Legacy of The Hell-Ape

A few years ago I bought a small farm about 3 miles down the road from our family place in the pine-studded Georgia Coastal Plain near the Flint River. It was rare for a farm in our area to come up for sale and so since I wasn’t getting any younger, I made the leap of faith that has brought many a man to ruin.

               The farm is nestled down a dirt road that makes a big loop and is bisected by another dirt road running perpendicular. The farm’s 84 acres were, at the time, composed of around 40 acres of dryland row-crop fields and 44 wild acres consisting of cutover timber and a couple stands of CRP loblolly pine trees.

               The previous owner had done a masterful job of setting the place up as a haven for wildlife and with an eye for beauty to boot. Sawtooth oaks with their glossy, serrated leaves and early-maturing bristly-capped acorns nearly the size of a ping pong ball were planted all along the edge of the property’s road frontage. These were interspersed with Formosa azaleas, blooming pinkish-purple in the bright spring sun.

The row crop fields were split into three small fields of 15,15, and 10 acres each in size. In this manner, the farm resembled the farms of years gone by. The small fields created lots of edge on the property. Bicolor lespedeza grows here too. As a result of the rare combination of cover and food, bobwhite quail are regularly seen on the place. Such small fields and their preponderance of brushy fencerows have all but disappeared from our area.

In my grandfather’s time, bobwhite quail were so common here that men often took their bird dogs for a walk to find two or three coveys in the evenings before supper. Farmers now feel pressured to grow for scale, which leads them to enlarge their fields, removing the wooded heads and fencerows where quail took shelter to make way for larger fields with no impediments. Fields which can handle large equipment and over which irrigation pivots can pass. The fields became more efficient and the quail scattered to the winds to hide in deep cover.

Trophy whitetail deer are abundant on the place because it serves as a natural funnel between the wide-open neighboring fields to the East and the 300 acres of timber and cypress swamp, known locally as the Mile Pond, to the West. Rabbits scamper from brush and tall grass benefitting from the same edge and brush that the quail enjoy. Raptors, owls, blue grosbeak, brown headed nuthatches, kites, herons, towhees, sandhill cranes, brown thrashers, hermit thrushes, and warblers of all colors call the diversity of habitats found on the place home for all or part of the year.

This old relic of a place is full of the land’s bounty in the form of wild plum trees, wild muscadine vines, and planted pear trees, blossoming white in the spring. The wooded areas offer both the dense cover of the cutover land and the relatively open timber of the planted pines. Unfortunately, all this habitat combined with that of my neighbors is attractive to another form of wildlife which is not so welcome.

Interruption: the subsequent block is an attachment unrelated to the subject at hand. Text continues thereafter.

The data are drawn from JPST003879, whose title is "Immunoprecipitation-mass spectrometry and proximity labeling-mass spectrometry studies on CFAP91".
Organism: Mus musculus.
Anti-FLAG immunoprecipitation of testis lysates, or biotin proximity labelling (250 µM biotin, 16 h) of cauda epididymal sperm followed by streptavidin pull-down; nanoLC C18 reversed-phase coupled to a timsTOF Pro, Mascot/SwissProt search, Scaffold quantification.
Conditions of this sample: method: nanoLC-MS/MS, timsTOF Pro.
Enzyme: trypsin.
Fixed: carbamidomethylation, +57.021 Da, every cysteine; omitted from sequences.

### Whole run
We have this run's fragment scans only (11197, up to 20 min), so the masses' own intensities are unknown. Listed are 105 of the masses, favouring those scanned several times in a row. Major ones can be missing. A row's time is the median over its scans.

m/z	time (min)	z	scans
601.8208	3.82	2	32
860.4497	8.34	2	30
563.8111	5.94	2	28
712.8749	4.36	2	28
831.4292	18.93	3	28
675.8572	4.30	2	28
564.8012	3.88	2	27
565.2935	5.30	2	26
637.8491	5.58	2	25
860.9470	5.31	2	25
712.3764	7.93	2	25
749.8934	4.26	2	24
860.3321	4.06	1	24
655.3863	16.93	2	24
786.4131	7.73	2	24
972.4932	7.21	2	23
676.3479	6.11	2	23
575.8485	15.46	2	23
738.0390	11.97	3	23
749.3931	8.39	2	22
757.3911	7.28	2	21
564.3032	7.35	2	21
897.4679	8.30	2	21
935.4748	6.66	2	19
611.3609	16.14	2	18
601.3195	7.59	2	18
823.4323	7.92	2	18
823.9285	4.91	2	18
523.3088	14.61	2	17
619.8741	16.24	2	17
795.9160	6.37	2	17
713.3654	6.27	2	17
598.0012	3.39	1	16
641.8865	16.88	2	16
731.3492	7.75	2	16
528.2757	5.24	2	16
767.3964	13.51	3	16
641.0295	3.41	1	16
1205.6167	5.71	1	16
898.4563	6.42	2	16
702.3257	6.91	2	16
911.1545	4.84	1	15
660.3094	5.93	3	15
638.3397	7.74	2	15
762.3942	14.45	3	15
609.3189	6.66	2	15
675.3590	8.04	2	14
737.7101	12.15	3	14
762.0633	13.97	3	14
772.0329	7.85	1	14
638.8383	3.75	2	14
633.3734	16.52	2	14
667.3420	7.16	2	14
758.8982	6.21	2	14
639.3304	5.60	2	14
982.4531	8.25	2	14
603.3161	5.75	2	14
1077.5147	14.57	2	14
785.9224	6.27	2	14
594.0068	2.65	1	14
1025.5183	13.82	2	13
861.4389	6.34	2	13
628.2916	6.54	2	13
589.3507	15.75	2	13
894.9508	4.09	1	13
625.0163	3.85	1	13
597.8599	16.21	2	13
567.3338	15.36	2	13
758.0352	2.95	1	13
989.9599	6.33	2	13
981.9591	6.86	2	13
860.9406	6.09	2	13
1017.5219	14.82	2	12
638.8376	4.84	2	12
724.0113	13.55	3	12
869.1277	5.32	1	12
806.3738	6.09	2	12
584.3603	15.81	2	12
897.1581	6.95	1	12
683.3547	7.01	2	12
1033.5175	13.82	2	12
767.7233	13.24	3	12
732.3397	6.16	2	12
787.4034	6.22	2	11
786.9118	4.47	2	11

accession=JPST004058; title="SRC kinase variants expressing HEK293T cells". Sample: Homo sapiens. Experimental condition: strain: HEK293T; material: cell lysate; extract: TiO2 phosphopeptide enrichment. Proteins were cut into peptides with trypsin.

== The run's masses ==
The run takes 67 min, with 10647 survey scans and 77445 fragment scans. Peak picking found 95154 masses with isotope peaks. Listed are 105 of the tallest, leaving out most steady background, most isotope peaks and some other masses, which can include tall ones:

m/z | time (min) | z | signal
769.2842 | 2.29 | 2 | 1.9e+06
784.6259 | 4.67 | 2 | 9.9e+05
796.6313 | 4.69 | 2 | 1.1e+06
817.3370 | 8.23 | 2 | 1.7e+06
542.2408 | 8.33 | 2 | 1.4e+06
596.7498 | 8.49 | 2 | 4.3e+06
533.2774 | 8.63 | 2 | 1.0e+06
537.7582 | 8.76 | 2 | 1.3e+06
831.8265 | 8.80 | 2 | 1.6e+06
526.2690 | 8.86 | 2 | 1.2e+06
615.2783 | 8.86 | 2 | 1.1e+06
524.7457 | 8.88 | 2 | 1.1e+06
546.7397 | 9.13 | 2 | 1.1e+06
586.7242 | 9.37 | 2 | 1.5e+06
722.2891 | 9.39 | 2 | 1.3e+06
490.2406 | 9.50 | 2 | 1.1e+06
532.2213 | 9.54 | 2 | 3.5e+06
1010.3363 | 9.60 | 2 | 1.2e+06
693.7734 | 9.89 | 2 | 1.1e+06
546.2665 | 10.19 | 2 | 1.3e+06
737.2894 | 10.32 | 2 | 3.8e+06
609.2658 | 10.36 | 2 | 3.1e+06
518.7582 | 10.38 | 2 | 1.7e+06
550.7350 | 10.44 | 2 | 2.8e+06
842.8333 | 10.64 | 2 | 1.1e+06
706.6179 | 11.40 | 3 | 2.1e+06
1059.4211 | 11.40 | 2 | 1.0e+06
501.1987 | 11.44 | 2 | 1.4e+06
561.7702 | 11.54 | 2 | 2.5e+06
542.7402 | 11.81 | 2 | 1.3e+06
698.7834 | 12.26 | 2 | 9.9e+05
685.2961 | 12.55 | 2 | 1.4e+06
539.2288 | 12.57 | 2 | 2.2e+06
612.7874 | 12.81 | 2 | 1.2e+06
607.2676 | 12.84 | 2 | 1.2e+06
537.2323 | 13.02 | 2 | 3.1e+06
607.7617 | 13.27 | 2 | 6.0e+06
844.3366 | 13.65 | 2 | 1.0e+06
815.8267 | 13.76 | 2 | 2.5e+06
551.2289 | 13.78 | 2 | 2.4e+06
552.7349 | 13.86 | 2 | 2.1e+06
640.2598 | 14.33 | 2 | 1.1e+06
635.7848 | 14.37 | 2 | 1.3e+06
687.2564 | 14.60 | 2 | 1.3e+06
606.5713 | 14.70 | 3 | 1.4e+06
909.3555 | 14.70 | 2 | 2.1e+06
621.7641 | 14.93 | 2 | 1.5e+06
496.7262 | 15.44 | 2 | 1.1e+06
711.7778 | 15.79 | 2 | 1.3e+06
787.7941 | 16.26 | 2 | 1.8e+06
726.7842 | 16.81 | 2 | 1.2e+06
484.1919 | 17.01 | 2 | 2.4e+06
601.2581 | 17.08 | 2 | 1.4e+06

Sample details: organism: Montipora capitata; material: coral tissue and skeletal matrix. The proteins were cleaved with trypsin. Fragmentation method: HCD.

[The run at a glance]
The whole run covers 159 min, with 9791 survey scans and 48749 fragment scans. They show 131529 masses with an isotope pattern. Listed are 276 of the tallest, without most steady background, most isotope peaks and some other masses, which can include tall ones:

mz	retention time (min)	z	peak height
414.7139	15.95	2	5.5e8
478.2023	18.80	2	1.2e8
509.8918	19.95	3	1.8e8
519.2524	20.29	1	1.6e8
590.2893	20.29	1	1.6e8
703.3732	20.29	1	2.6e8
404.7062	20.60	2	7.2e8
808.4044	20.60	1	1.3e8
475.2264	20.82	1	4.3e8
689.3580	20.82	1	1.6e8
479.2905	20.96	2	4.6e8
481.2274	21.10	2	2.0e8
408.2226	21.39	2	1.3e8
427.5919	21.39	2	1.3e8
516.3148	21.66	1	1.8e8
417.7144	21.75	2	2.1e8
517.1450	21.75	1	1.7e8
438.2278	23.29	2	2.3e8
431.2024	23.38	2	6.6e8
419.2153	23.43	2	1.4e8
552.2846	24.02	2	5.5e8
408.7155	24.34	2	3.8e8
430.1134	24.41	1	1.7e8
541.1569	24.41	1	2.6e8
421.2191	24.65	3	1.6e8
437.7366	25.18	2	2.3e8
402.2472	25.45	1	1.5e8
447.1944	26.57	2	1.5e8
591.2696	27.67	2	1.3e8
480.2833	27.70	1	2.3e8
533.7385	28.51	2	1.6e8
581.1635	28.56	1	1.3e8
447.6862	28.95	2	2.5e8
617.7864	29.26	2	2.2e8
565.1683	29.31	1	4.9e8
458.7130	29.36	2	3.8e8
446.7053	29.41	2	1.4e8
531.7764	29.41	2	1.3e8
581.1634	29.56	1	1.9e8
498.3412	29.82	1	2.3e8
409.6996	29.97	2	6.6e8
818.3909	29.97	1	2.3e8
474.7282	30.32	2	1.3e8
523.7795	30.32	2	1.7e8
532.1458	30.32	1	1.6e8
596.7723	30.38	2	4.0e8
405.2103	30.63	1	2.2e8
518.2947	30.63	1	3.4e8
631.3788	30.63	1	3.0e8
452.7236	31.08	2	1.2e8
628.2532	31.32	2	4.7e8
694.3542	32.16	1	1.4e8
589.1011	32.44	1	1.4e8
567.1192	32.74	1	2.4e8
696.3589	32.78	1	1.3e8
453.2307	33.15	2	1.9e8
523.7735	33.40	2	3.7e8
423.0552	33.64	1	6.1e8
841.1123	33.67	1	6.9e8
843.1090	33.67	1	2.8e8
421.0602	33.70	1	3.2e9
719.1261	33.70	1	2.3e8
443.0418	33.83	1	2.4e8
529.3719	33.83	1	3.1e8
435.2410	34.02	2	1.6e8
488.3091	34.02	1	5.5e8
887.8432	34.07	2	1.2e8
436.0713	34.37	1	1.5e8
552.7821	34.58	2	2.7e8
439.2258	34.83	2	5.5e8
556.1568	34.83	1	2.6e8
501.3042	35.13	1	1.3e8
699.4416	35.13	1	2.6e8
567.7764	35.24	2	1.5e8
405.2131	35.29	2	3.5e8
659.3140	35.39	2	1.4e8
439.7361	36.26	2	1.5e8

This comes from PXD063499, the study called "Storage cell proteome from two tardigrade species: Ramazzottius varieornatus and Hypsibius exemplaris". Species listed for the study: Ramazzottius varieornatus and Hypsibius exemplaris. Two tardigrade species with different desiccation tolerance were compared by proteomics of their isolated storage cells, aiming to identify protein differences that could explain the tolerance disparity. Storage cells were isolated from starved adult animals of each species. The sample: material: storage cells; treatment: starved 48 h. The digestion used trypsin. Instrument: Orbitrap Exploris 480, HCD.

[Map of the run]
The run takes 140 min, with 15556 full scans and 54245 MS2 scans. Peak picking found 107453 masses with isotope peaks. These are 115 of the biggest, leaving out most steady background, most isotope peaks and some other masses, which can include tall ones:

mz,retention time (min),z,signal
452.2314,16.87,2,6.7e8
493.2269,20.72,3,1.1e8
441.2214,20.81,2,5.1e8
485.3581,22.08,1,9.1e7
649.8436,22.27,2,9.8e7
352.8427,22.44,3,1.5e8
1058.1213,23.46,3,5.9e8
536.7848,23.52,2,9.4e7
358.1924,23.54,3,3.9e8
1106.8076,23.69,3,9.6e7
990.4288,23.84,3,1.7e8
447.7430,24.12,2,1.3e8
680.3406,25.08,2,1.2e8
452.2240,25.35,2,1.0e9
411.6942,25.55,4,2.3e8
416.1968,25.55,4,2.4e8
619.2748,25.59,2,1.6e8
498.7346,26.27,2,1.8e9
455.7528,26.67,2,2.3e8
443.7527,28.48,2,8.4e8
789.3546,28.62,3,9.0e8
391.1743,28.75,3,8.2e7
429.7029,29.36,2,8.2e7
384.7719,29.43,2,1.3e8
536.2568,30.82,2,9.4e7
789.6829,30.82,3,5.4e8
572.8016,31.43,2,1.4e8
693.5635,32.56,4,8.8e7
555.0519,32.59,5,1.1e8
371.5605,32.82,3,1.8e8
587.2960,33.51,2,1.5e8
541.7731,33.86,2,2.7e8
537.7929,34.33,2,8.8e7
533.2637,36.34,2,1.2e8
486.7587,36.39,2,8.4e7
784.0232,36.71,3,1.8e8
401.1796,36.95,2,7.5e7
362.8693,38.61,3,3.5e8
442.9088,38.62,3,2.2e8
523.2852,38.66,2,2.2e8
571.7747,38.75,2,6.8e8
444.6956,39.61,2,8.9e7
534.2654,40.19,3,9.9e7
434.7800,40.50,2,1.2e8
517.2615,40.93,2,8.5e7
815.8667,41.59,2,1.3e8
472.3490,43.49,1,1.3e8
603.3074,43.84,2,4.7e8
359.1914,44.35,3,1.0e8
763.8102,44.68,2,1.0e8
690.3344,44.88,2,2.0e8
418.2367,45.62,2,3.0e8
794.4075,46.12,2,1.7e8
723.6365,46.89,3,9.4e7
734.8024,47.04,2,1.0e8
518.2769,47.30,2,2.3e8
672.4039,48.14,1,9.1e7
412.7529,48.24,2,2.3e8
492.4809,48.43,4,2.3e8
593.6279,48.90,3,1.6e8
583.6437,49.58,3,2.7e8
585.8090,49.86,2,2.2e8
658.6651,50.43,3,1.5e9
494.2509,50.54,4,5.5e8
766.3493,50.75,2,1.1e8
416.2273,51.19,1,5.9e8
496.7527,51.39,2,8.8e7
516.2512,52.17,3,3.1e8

During the winter after I bought the place, I filled one of the 15 acre fields with pecan trees , converting it from an annual row-crop field to an orchard. I dug a well and irrigated the trees with a network of buried PVC tubing and microsprinklers placed at each tree for efficiency. A crimson blanket of blooming clover spreads over the grass between the tree rows each spring and there is a long strip of wildflowers planted on the West side of the orchard, which erupts in an edible rainbow for summer butterflies of all sorts—swallowtails, viceroys, heliconids, skippers, and buckeyes, all feasting on the blooms. Over the first three years, the trees grew well. Several trees even began producing a meager crop of nuts.

While mowing the orchard one day I noticed the dirt had been disturbed around about 1/3 of the trees on the east side of the orchard. Some of the ¾” irrigation lines were rooted up and exposed. The smaller tubing lines were detached or broken and the stakes knocked down or buried. The tractor rocked and beat me around the cab as I bounced over an open sore of rooted-up grass the size of a pickup truck bed between the tree rows. Trees at the ends of the rows had wallows around them where some creature had rooted and molded the soil to suit their forms so that they could lay in the cool, damp earth. I had been invaded.

Wild hogs and their sign were common on the far West side of the property where the rough cutover land lay adjacent to the Mile Pond. During deer season I thinned their herd. But no matter how many hogs one removes, they just keep coming. Like overgrown roaches. Wild hogs have the highest reproductive rate of any ungulate. Females average 1.5 litter per year, with as many as 12-14 piglets per litter. The females from those litters can reproduce by the time they reach one year of age. Their population growth can be exponential. Now, the year’s frequent rainfall had pushed them out into the fields and orchard. It had only been a matter of time.

Over 20 million years ago North America was home to giant pig-like creatures known as Entelodonts. With enormous heads measuring 40% of the width of their body length, entelodonts weighed in at 2000 lbs. If you transpose the destruction wrought by current day wild hogs onto the magnified potential of entelodonts, its not hard to understand why they are affectionally known among paleontologists as Hell-Pigs.